A Brief Guide to Meat and Dairy Labels and Their Relevance to Animal Welfare
An alert shopper may notice a variety of labels on meat and dairy products making such claims as "grass fed," "cage free," or "natural."
What exactly do these labels mean, especially in terms of animal welfare? Some of the labels represent adherence to actual guidelines, while others don't even relate to the conditions in which the animals lived. So how meaningful are these labels to compassionate consumers and for the animals involved?
Eliminate Confusion About Label Profusion
Following are each of the most common labels, decoded:
"Certified Organic"*: The animals must be allowed outdoor access, with ruminants—cows, sheep, and goats—given access to pasture. (Consumers should be aware that there have been concerns about lax enforcement, with some large-scale producers not providing meaningful access to the outdoors.) Animals must be provided with bedding materials. Use of hormones and antibiotics is prohibited. These are requirements under the National Organic Program regulations, and compliance is verified through third-party auditing. Currently, there are no federal or state programs to certify aquatic animals, including fish, as organic.
Free-Range Poultry: The birds should have outdoor access. However, no information on stocking density, the frequency or duration of how much outdoor access must be provided, nor the quality of the land accessible to the animals is given. Indeed, the only national guidelines for the term "free range" are basic U.S. Department of Agriculture (USDA) requirements that poultry raised for meat—but not for eggs—have some access to the outdoors. Producers must submit affidavits to the USDA that support their animal production claims in order to receive approval for this label.
Pasture-Raised and Grass-Fed: The animals have access to the outdoors and are able to engage in natural behaviors, such as grazing. However, no information on stocking density, the frequency or duration of how much outdoor access must be provided, nor the quality of the land accessible to the animals is given. Producers must submit affidavits to the USDA that support their animal production claims in order to receive approval for these labels.
"Certified Humane"*: The animals must be kept in conditions which allow for exercise and freedom of movement. As such, crates, cages, and tethers are prohibited. Outdoor access is not required. Stocking densities are specified to ensure animals are not overcrowded, and animals must be provided with bedding materials. Hormone and non-therapeutic antibiotic use is prohibited. Compliance is verified through third-party auditing. Certified Humane is a program of Humane Farm Animal Care.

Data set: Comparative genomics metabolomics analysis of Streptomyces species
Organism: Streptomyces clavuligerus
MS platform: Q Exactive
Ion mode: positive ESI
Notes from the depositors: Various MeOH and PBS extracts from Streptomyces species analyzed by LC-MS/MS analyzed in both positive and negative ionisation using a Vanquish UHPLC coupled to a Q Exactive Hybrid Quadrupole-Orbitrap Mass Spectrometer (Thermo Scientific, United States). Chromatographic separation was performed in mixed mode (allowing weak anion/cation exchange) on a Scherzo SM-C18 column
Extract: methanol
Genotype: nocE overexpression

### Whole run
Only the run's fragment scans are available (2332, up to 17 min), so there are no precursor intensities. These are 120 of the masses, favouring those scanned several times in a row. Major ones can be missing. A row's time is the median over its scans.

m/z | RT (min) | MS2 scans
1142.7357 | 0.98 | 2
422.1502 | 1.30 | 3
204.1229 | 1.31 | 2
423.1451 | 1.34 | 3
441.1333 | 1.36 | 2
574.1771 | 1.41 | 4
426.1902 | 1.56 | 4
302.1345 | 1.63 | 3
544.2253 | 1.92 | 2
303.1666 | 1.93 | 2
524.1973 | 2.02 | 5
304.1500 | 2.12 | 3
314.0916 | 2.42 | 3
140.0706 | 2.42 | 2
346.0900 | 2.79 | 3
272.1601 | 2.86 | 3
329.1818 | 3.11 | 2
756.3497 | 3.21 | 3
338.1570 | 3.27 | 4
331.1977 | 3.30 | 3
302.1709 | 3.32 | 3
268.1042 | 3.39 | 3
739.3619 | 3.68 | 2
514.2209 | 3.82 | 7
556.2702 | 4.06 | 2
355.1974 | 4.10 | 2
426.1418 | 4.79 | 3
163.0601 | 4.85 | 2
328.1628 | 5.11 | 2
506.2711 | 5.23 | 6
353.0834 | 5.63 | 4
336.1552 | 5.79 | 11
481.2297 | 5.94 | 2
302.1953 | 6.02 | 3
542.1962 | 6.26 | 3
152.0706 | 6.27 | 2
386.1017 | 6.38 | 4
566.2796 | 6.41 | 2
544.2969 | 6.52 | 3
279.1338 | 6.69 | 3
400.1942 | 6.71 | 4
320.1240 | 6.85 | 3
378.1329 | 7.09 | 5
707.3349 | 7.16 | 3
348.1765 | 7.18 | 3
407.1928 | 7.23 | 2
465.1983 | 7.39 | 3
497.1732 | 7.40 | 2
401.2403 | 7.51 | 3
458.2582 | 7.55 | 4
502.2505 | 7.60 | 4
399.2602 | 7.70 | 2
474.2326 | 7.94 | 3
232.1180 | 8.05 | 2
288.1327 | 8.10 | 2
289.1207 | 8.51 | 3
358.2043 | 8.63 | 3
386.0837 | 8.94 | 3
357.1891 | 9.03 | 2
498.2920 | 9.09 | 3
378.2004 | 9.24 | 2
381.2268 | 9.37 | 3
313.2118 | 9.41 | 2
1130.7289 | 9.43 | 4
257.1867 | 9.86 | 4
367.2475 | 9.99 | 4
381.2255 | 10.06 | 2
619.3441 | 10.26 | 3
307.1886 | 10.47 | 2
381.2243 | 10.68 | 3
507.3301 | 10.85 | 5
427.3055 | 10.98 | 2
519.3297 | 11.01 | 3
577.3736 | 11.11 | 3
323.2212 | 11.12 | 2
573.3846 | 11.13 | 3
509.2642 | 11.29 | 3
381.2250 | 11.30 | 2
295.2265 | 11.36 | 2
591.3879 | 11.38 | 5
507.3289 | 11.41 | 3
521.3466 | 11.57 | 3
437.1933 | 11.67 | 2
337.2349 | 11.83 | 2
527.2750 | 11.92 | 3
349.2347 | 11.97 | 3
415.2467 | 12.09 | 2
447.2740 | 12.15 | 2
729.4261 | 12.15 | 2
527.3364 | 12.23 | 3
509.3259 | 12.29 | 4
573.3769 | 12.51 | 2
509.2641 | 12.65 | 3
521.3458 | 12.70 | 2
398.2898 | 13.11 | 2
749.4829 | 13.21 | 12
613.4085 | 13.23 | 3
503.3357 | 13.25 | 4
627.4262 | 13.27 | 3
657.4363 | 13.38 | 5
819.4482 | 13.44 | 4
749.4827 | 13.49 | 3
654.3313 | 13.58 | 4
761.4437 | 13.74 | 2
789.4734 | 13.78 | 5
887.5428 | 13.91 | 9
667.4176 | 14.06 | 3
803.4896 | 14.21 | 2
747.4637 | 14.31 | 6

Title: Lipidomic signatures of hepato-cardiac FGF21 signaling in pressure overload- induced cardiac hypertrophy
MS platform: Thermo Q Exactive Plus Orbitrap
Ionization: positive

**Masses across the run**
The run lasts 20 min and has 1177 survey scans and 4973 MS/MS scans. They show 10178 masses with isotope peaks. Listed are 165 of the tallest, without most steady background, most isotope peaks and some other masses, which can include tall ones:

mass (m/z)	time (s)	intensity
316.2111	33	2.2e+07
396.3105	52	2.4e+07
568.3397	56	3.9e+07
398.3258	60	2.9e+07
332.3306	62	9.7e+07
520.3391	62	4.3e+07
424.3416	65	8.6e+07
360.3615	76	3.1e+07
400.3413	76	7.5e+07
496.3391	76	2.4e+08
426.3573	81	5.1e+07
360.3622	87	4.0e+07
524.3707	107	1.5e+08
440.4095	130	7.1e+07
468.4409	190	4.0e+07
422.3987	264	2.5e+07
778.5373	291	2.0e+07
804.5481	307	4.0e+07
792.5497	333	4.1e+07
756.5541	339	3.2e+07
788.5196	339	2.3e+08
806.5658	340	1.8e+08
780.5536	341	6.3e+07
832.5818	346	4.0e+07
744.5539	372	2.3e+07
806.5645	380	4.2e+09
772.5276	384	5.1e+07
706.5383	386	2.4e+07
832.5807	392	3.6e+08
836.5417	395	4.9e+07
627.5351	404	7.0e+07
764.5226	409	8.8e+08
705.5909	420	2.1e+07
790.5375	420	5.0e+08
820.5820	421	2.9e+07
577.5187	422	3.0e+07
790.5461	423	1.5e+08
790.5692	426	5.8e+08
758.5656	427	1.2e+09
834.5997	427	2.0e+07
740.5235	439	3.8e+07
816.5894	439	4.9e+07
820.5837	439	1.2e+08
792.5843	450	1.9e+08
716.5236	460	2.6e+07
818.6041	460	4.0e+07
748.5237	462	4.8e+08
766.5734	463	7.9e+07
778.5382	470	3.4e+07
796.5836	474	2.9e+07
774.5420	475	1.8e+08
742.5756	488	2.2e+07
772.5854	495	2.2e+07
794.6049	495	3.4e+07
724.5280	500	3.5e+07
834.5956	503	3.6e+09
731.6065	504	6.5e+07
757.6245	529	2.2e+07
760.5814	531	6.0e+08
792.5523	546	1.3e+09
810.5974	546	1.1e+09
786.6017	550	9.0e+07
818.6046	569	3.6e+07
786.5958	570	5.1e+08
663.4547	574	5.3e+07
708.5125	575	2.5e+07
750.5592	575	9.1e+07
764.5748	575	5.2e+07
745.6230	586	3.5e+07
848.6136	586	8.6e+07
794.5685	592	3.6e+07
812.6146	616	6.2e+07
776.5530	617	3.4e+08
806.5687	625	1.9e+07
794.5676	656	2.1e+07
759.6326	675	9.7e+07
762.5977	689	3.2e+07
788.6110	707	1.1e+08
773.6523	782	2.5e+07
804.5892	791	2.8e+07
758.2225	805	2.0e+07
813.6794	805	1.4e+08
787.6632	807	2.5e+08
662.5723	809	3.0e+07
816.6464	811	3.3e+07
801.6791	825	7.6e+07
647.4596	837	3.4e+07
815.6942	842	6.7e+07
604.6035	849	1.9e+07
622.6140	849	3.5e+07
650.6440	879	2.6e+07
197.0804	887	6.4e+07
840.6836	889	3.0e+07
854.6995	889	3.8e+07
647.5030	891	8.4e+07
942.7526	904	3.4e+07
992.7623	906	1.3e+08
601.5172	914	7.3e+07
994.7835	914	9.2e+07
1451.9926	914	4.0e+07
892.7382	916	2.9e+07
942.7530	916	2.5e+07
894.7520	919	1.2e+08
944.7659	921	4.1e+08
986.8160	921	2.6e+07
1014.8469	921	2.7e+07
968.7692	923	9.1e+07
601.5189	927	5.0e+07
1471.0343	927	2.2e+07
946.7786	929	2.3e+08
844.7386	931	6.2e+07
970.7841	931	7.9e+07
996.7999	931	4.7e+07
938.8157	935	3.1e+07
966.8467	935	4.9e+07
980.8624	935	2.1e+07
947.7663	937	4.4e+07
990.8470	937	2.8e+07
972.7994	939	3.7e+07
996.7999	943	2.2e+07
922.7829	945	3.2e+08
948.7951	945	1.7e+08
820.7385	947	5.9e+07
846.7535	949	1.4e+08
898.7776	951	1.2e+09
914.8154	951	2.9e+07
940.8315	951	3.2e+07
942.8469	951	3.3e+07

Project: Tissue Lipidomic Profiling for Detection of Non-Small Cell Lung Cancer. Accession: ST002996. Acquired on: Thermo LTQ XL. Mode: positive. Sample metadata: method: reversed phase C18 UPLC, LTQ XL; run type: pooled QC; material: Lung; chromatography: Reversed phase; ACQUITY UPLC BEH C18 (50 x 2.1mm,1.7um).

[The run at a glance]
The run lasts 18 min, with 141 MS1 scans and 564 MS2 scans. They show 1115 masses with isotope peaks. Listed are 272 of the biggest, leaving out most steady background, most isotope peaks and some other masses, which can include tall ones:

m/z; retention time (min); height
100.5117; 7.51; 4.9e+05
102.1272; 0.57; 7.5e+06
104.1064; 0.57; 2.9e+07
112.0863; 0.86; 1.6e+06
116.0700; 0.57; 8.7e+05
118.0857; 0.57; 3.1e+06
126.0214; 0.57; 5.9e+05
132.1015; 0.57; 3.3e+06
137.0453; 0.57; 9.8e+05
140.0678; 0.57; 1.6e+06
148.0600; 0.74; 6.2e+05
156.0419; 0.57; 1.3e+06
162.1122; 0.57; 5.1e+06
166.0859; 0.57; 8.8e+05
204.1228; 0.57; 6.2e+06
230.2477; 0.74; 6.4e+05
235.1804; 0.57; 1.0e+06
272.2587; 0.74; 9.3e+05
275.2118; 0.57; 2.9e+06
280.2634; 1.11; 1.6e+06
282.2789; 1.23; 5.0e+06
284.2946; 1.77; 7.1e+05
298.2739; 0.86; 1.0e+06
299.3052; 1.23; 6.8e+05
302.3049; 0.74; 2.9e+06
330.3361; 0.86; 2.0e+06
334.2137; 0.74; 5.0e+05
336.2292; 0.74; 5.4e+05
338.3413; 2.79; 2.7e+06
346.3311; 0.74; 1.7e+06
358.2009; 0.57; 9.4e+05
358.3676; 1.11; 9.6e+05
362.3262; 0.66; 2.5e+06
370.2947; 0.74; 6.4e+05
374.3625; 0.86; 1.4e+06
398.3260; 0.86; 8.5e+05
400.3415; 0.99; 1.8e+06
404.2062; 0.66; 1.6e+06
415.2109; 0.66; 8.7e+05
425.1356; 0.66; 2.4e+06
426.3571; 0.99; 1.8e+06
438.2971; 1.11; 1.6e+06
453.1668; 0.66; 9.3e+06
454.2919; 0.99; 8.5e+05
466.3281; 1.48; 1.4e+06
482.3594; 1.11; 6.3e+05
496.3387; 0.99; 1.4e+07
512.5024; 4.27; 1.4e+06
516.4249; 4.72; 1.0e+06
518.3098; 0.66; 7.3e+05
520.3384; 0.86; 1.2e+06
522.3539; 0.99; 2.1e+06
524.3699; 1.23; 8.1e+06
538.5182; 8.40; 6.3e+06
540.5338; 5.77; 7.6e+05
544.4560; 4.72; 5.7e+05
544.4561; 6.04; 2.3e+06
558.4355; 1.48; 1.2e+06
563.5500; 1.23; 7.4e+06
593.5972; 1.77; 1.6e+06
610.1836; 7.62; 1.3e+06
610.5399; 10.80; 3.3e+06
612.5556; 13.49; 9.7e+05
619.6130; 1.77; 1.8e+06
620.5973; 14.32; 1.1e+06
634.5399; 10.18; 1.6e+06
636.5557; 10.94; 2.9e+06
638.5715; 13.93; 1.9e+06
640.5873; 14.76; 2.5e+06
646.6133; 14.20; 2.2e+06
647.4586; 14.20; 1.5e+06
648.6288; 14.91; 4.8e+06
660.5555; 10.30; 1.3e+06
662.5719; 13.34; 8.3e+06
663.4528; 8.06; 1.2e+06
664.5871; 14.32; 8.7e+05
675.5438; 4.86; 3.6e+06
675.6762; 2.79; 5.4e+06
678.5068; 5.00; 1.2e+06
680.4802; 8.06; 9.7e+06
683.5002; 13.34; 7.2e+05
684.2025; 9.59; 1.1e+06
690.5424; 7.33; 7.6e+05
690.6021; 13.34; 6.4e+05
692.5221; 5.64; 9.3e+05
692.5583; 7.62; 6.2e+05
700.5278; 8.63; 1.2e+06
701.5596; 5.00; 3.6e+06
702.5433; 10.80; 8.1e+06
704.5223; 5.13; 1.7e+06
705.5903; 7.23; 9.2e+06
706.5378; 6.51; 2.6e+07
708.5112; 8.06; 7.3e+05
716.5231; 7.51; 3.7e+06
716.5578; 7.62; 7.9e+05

Hormone-Free, rBGH-Free, rBST-Free, and No Hormones Added: These labels on dairy products mean the cows were not injected with rBGH or rBST, genetically engineered hormones that increase milk production. Hormones are commonly used to speed growth in beef production, and their use by both the beef and dairy industries are associated with animal welfare problems. Chicken and pig producers are not legally allowed to use hormones. These claims do not have significant relevance to the animals' living conditions. There may be some verification of this claim.
Cage-Free: As birds raised for meat, unlike those raised for eggs, are rarely caged prior to transport, this label on poultry products has virtually no relevance to animal welfare. However, the label is helpful when found on egg cartons, as most egg-laying hens are kept in severely restrictive cages prohibiting most natural behaviors, including spreading their wings.
Vegetarian-Fed: These animals are given a more natural feed than that received by most factory-farmed animals, but this claim does not have significant relevance to the animals’ living conditions.
Dolphin-Safe: In the United States, a Dolphin Safe label on a can of tuna means that no dolphins were intentionally chased, encircled, traumatized, injured, or killed in order to catch tuna swimming beneath the dolphins. Due to pressure from other countries, the U.S. government has made multiple attempts to weaken the rules and allow the use of the label even if the tuna were caught by deliberately setting nets on dolphins. The HSUS and others have won a series of lawsuits to maintain the integrity of the label, so a Dolphin Safe label in the United States still means that the tuna were not caught using methods that harm dolphins.
Natural: This claim has no relevance to animal welfare.
Grain-Fed: This claim has little relevance to animal welfare, but feeding ruminants—cows, sheep, and goats—high levels of grain can cause liver abscesses and problems with lameness. As such, beef products labeled "grain-fed" most likely come from animals who suffered lower welfare than beef products labeled "grass-fed."
"Free-Farmed"*: The animals must be kept in conditions which allow for exercise and freedom of movement. As such, crates, cages, and tethers are not prohibited. Outdoor access is not required. Stocking densities are specified to ensure animals are not overcrowded, and animals must be provided with bedding materials. Hormone and non-therapeutic antibiotic use is prohibited. Compliance is verified through third-party auditing. Free-Farmed is a program of American Humane.
No label: Most likely, the absence of a label means animals are raised in factory farm conditions that significantly reduce their welfare.
* The claims listed in quotation marks—Certified Organic, Certified Humane, and Free-Farmed—are programs with guidelines or standards, whereas the remaining claims are only labels.